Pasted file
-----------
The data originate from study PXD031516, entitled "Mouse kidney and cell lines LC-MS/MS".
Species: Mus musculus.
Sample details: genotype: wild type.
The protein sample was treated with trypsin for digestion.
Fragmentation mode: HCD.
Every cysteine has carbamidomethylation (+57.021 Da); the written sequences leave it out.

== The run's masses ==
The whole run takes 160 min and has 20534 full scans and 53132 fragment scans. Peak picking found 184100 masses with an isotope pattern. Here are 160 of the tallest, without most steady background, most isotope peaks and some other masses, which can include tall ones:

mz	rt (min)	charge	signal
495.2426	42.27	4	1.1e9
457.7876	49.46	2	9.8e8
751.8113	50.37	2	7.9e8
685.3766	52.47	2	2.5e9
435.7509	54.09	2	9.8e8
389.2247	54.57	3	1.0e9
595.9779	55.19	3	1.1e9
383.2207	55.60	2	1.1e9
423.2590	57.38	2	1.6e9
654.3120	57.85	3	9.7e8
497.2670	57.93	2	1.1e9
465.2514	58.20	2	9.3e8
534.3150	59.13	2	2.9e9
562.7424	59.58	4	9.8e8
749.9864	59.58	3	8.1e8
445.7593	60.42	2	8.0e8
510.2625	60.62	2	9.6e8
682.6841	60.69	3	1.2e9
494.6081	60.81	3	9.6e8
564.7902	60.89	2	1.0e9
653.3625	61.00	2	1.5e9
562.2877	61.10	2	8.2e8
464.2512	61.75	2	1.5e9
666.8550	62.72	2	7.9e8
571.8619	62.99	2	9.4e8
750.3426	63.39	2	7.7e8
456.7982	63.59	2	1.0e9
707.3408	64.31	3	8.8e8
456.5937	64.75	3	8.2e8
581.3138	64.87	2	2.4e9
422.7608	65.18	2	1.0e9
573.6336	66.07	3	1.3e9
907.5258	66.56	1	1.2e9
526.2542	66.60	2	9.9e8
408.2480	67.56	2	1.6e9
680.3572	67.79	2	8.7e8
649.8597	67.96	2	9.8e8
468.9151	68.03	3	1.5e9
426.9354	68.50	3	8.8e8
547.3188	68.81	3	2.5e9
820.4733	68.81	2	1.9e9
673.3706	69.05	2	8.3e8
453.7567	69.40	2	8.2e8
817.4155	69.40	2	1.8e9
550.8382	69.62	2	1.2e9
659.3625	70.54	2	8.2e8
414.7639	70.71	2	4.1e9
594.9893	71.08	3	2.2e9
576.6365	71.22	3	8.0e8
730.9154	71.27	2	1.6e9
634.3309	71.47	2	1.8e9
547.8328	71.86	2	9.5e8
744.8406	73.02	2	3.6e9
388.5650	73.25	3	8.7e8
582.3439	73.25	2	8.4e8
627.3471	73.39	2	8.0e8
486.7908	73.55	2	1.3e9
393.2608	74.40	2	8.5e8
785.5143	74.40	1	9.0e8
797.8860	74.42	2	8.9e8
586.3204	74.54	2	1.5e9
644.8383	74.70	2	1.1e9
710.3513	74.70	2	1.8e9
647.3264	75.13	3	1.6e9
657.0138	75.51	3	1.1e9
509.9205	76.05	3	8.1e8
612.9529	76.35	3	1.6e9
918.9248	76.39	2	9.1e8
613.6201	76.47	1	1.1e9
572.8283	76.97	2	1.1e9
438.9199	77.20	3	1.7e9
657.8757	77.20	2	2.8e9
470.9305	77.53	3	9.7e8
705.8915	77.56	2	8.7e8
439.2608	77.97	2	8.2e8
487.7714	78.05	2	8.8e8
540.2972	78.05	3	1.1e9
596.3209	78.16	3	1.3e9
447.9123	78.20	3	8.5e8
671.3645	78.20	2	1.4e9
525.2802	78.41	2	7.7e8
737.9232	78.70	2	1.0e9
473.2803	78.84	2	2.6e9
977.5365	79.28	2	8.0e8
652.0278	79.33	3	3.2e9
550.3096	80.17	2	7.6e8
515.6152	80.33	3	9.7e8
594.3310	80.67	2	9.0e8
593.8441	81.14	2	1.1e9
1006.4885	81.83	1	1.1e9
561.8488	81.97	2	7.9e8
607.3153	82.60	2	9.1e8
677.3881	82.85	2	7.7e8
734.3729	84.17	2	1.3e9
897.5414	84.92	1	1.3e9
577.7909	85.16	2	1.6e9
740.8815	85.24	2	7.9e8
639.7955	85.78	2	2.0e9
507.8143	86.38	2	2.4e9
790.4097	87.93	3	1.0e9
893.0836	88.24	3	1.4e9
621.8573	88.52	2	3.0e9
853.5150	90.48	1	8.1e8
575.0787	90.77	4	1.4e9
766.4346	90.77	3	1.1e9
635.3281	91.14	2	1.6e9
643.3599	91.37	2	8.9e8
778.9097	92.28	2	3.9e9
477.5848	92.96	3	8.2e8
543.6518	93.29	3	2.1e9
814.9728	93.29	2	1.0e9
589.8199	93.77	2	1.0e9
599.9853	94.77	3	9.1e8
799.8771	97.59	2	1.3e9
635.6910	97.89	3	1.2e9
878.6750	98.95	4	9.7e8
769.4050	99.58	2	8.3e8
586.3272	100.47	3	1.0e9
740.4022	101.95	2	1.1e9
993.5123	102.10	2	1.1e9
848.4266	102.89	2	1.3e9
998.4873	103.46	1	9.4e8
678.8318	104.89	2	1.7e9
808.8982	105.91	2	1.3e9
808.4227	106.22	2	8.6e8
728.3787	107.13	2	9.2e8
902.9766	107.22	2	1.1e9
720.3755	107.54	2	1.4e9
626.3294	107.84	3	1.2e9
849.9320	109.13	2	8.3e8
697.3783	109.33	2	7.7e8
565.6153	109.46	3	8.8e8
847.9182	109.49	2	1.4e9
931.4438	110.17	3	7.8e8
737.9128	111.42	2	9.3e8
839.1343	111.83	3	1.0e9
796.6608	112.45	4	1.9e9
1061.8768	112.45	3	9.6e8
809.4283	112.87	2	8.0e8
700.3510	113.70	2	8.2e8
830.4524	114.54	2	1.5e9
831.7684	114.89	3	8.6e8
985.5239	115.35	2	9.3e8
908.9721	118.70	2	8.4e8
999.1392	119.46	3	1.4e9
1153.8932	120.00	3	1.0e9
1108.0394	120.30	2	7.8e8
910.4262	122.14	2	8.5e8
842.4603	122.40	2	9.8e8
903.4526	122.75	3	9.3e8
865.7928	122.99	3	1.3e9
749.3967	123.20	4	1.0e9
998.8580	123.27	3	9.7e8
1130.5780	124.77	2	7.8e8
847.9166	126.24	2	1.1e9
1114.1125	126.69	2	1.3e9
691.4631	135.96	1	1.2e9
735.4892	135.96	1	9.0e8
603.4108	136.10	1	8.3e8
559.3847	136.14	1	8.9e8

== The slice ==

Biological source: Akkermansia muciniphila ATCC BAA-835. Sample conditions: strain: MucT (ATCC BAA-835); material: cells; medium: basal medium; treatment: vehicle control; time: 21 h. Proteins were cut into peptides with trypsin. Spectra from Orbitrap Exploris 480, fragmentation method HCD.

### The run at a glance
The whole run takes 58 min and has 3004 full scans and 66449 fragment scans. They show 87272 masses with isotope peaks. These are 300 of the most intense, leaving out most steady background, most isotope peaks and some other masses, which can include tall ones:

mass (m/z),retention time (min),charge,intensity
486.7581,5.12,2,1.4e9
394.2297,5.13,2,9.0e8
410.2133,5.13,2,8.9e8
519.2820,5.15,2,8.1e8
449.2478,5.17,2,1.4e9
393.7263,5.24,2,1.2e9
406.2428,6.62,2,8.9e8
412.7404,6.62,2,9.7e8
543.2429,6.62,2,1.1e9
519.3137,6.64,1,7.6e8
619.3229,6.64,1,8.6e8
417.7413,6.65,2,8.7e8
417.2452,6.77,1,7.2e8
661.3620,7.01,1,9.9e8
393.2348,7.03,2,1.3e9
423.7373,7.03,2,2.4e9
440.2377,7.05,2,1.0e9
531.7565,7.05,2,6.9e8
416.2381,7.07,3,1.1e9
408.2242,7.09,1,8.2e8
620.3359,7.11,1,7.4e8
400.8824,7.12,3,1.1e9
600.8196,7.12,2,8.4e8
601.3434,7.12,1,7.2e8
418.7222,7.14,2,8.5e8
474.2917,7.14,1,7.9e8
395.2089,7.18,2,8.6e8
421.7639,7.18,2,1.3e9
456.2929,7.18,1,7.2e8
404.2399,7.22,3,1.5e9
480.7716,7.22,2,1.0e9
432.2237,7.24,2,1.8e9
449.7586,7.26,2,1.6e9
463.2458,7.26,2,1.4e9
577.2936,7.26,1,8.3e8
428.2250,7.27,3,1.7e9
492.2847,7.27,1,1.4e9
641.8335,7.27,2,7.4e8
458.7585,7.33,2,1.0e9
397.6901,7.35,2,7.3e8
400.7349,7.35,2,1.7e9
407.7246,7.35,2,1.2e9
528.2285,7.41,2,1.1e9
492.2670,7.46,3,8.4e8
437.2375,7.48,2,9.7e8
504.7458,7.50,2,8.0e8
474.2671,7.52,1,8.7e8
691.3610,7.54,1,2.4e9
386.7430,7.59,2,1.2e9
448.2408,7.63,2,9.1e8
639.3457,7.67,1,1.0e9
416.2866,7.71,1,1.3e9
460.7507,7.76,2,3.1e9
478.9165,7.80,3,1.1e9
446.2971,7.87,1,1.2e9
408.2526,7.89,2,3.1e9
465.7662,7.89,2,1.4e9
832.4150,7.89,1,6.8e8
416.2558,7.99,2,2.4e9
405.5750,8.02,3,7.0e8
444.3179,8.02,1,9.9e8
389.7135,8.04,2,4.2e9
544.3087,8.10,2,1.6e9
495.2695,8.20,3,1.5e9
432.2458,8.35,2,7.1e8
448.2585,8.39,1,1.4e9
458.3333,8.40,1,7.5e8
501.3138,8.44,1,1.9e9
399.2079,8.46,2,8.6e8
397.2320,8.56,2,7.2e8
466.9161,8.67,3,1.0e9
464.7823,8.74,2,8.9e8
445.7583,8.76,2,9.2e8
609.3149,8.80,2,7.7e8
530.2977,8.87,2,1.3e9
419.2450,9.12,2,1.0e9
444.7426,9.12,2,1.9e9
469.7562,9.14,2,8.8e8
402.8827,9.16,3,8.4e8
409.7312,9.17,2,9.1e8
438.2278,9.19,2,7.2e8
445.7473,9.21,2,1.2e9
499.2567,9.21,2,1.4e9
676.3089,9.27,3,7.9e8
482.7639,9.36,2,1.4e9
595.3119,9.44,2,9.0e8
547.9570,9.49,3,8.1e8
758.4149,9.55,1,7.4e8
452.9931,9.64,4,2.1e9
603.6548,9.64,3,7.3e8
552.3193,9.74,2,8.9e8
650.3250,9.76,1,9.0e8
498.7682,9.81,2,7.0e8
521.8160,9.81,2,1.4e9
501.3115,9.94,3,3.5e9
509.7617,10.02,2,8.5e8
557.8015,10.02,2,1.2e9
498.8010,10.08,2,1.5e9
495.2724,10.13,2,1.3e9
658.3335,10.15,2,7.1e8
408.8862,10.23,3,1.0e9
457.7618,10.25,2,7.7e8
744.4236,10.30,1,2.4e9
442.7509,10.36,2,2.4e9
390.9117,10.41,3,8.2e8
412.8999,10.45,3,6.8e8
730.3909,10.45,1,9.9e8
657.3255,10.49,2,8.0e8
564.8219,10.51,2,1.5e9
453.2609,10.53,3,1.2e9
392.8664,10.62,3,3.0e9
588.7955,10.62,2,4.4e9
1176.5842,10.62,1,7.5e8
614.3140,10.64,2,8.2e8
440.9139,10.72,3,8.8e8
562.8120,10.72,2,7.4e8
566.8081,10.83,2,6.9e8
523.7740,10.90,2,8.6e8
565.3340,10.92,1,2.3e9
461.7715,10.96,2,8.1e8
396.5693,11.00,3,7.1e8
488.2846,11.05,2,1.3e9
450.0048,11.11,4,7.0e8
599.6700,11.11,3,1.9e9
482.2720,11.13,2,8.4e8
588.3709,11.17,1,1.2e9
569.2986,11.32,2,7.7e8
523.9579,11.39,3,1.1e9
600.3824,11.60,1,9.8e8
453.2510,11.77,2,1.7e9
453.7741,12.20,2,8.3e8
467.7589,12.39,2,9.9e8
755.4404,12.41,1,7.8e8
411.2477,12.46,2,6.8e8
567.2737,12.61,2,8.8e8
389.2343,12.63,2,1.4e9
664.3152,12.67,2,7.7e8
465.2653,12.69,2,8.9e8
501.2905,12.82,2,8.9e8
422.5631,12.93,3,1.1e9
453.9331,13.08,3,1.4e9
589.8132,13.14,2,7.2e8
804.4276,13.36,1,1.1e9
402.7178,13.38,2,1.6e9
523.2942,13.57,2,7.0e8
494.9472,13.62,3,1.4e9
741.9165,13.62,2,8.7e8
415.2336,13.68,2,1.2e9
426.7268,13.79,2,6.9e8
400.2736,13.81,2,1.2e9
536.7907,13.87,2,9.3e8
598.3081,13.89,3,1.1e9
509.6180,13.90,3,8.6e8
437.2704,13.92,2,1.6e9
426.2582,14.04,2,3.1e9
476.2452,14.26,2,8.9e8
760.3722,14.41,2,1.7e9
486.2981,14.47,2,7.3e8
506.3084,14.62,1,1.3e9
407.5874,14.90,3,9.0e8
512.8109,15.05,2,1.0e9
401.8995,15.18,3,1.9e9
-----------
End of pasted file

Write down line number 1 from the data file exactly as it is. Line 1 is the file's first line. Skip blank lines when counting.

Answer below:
The data originate from study PXD031516, entitled "Mouse kidney and cell lines LC-MS/MS".